With Super Mario Bros., Nintendo had achieved a level of success that made their impressive arcade presence seem quaint by comparison. When it took on a life of its own, a sequel was inevitable. Both domestically and internationally, a game named Super Mario Bros. 2 surfaced in 1986 and 1988 respectively. The Japanese Super Mario Bros. 2, which would eventually be dubbed Super Mario Bros.: The Lost Levels in the West, was rejected by Nintendo of America both for being overly similar to the original and unreasonably difficult. This prompted Nintendo to create an easier Mario game for audiences abroad, which would also be repurposed mid-development as a promotional title for Fuji Television dubbed Dream Factory: Doki Doki Panic. Western enthusiasts at the time had little way of knowing that what they got was a different game reworked to include Mario characters. This in no way, shape, or form stopped the game released as Super Mario Bros. 2 in the West to become a success, eventually moving over ten million units.
Meanwhile, shortly after the release of The Lost Levels in 1986, a ten-person team helmed by Takashi Tezuka known as Nintendo Entertainment Analysis and Development began work on a follow-up. Unlike The Lost Levels, which was considered by reviewers at the time to be frustratingly difficult, this new installment would welcome players of varying skill levels. Mr. Tezuka also wanted to overhaul everything from the characters’ sprites to their movesets. To this end, the programmers had what they called a “Map Room”. True to its name, it was a long, narrow meeting room in which they spent the entire day looking at sheet papers, programming map data. By the end of development, anywhere from twenty to thirty people worked on the game compared to the seven or eight who worked on the original.
The game was slated for a domestic release in the Spring of 1988, but because the developers wanted to add many new features, Nintendo delayed it to the following October. Nintendo was willing to export the game to the West, but this plan quickly encountered a problem. A shortage of ROM chips along with Nintendo’s preparation of the Western Super Mario Bros. 2 prevented them from exporting games such as Zelda II: The Adventure of Link to North America according to their original schedules.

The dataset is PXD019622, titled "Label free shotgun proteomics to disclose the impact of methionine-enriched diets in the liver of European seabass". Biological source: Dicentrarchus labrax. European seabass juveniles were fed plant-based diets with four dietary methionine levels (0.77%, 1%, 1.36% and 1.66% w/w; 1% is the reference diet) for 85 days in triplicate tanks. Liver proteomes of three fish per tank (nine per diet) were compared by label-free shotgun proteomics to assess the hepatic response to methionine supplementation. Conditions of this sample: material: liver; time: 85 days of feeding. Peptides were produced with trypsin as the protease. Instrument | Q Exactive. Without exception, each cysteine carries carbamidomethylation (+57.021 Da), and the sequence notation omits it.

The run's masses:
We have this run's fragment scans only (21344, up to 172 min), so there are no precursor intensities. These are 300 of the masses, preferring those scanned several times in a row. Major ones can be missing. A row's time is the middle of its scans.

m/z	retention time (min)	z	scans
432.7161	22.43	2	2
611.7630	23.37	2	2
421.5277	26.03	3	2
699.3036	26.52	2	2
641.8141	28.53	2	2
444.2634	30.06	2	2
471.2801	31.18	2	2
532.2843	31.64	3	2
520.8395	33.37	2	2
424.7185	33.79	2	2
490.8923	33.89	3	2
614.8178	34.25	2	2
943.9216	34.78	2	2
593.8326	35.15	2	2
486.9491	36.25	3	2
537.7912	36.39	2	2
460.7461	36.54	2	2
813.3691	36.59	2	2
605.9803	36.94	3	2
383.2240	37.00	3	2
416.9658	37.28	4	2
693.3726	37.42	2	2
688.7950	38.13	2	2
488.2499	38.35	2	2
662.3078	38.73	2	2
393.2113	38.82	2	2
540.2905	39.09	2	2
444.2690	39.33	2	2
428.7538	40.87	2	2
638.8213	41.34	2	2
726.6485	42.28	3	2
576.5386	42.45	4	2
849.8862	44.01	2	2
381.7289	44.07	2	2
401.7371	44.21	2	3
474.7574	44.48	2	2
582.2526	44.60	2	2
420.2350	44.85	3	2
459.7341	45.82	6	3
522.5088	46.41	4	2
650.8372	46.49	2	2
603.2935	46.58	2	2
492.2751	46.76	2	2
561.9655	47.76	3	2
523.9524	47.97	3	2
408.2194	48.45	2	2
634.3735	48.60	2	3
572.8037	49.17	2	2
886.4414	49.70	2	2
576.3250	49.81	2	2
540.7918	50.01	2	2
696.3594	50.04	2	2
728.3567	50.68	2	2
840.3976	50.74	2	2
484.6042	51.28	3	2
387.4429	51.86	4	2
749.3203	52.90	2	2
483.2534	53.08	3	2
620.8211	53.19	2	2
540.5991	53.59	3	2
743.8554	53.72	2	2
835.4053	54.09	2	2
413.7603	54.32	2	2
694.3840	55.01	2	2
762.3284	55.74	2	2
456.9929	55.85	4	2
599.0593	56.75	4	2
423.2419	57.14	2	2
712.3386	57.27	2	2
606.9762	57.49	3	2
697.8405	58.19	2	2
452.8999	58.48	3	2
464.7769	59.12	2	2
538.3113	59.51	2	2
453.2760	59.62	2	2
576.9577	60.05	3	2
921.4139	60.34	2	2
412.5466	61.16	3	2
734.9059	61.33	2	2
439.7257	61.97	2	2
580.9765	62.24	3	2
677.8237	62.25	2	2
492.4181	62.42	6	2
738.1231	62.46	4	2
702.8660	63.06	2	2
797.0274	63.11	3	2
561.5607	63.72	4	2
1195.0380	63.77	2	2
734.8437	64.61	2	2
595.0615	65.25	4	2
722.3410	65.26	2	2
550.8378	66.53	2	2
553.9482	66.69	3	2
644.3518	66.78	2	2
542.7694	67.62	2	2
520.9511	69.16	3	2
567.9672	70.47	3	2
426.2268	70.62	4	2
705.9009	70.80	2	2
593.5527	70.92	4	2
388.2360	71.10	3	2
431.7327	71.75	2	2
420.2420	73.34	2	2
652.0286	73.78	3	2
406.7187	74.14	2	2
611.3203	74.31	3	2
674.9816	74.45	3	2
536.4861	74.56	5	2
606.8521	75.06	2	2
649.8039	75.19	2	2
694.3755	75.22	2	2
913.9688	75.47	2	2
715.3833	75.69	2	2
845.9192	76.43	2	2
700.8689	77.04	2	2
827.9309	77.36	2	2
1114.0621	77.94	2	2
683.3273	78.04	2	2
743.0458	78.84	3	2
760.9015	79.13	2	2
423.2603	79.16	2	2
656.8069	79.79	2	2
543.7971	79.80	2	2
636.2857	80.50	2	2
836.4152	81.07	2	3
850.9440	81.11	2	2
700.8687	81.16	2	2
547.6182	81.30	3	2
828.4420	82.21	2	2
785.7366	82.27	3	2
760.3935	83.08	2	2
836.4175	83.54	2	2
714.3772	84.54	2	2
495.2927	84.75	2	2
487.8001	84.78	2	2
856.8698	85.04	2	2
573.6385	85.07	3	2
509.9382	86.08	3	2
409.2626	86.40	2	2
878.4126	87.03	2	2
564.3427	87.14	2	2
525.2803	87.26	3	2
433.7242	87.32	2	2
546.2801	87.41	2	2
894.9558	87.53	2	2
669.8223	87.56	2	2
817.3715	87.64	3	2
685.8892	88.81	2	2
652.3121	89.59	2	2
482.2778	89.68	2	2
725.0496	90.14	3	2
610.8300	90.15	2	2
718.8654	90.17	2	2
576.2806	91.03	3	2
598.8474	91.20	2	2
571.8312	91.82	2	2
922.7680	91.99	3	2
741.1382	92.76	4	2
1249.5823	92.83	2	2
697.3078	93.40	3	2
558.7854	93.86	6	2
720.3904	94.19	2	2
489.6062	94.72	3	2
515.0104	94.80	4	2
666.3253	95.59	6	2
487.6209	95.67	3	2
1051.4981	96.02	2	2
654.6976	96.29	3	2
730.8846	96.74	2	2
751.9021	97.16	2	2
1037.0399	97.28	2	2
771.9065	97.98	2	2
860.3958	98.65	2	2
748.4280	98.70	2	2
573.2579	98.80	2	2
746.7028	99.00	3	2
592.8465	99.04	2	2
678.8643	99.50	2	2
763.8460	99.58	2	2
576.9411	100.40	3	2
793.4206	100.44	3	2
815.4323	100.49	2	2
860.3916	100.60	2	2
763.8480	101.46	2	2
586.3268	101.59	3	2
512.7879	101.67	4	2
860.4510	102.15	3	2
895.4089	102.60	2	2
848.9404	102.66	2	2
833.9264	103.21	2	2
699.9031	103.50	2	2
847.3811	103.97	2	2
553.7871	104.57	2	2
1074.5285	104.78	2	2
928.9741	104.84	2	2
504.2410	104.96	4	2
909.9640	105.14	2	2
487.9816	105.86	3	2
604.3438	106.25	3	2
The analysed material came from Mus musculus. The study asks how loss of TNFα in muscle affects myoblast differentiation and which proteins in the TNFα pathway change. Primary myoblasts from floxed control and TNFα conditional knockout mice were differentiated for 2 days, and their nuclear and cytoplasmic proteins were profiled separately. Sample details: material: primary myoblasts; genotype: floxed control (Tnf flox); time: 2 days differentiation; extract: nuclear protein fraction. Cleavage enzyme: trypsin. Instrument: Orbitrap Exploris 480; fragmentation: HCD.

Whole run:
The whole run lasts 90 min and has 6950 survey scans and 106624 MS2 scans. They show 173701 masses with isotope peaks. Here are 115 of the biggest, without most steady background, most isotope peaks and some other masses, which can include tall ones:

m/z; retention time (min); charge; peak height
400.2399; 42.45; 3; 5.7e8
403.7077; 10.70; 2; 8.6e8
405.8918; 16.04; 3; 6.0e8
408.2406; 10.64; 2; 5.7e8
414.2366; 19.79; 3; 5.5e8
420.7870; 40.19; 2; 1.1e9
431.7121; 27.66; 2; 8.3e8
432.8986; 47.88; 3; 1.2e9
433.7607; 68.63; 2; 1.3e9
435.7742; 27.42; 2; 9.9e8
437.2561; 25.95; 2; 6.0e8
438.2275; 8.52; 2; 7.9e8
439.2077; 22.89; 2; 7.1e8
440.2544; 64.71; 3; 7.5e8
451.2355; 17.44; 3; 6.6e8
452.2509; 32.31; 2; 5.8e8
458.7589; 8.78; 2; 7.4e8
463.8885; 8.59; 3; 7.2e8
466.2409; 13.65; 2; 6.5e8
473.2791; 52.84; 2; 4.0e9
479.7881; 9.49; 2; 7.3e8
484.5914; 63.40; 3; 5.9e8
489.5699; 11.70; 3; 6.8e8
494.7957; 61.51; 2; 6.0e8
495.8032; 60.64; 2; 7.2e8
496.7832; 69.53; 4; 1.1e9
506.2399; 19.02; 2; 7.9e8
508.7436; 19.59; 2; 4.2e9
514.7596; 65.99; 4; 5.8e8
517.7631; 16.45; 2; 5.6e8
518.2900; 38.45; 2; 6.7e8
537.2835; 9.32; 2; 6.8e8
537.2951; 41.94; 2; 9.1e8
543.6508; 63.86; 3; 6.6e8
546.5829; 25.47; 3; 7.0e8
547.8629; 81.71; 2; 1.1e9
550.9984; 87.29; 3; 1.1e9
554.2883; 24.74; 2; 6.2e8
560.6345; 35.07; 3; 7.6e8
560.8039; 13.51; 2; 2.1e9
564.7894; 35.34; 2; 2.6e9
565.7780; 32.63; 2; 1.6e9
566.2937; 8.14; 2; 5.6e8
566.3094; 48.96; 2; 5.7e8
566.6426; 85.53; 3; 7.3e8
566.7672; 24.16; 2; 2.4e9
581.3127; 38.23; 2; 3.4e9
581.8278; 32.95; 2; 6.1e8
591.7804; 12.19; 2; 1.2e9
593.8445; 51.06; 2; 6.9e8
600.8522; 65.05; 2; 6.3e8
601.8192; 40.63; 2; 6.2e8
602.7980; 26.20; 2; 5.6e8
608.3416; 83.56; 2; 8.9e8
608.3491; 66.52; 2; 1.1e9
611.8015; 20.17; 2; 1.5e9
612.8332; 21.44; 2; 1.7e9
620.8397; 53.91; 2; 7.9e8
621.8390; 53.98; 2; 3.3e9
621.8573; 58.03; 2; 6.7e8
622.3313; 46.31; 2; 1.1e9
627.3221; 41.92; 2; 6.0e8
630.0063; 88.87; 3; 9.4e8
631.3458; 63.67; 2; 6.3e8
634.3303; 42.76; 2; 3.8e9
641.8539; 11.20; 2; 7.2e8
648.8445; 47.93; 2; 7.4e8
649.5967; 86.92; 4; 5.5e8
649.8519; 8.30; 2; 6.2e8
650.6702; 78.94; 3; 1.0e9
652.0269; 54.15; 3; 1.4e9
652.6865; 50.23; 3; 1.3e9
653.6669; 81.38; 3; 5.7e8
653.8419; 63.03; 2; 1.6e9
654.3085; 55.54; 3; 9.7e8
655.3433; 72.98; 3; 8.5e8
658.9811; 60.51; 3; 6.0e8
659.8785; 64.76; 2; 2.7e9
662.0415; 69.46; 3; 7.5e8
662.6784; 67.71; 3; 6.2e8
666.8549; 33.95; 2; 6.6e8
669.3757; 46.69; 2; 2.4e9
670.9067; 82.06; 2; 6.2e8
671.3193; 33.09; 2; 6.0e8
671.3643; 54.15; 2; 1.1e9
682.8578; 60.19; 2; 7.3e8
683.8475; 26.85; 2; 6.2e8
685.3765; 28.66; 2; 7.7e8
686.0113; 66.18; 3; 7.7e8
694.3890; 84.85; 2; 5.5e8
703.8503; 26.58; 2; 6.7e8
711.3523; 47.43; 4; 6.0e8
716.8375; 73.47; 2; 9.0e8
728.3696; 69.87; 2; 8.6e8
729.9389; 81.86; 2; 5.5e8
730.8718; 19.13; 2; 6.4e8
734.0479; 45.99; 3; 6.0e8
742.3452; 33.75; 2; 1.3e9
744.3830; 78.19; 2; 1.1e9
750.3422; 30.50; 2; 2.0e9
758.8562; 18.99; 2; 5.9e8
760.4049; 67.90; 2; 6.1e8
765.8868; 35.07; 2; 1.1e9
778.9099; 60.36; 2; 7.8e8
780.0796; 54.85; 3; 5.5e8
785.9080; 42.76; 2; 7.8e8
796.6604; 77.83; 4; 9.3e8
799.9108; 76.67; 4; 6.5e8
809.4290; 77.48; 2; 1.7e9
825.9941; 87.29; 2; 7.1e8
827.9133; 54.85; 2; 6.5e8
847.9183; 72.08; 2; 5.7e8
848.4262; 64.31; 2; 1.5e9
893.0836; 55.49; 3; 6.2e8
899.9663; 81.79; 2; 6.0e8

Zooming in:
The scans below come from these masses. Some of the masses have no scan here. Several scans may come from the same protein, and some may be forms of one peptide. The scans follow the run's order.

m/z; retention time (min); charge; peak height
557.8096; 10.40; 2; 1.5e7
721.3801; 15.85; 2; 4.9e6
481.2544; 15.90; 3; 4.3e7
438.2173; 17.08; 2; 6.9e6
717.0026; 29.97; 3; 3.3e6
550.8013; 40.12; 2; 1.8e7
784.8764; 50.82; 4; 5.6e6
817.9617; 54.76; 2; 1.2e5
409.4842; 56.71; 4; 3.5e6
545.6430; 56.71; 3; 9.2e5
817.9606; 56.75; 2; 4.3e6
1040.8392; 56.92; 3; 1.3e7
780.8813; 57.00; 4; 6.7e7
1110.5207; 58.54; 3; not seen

However, the delay proved to be a blessing in disguise. In 1989 as they were preparing to export the latest Mario game, Tom Pollack of Universal Studios approached Nintendo of America’s marketing department with an interesting proposition. Inspired by Nintendo game competitions, he wished to direct a film about them. Specifically, Mr. Pollack envisioned a video game version of Tommy, a famous rock opera released by The Who in 1969 about a deaf, blind, and mute child inexplicably skilled at pinball. Nintendo agreed to these terms, licensing their products to be included in this film. The film, released in December of 1989, would be known as The Wizard.
The plot of the film can be summed up thusly. A boy named Jimmy Woods suffers from PTSD after the death of his twin sister two years prior. He is dead-set on going to California for unknown reasons and has been committed to a mental institute. This spurs his older brother, Corey to sneak Jimmy out and run away from home. After discovering his younger brother’s innate skill for video games, they travel to a tournament being held in Universal Studios Hollywood to compete for a grand prize of $50,000.
Despite being panned by critics, The Wizard was a box office success, making double its budget back in ticket sales. Any enthusiast who watched the film could point out its myriad factual errors. Nonetheless, The Wizard would become a cult classic. Particularly memorable was the dramatic, climactic reveal of a game North American players had no idea existed until then. That game was none other than Super Mario Bros. 3. Nintendo had seen this film as the perfect opportunity to promote the newest Mario game and with the success of The Wizard, the enthusiasm could not have been greater. Two months later, those excited fans would get the opportunity to finally play it for themselves. The promotional campaign was a complete success, for Super Mario Bros. 3 went on to sell over seventeen-million copies worldwide. Even decades after the fact, critics considered Super Mario Bros. 3 one of the finest games ever made. With one of the most impressive legacies in the medium, does Super Mario Bros. 3 manage to stand on equal footing alongside the masterpieces it inspired?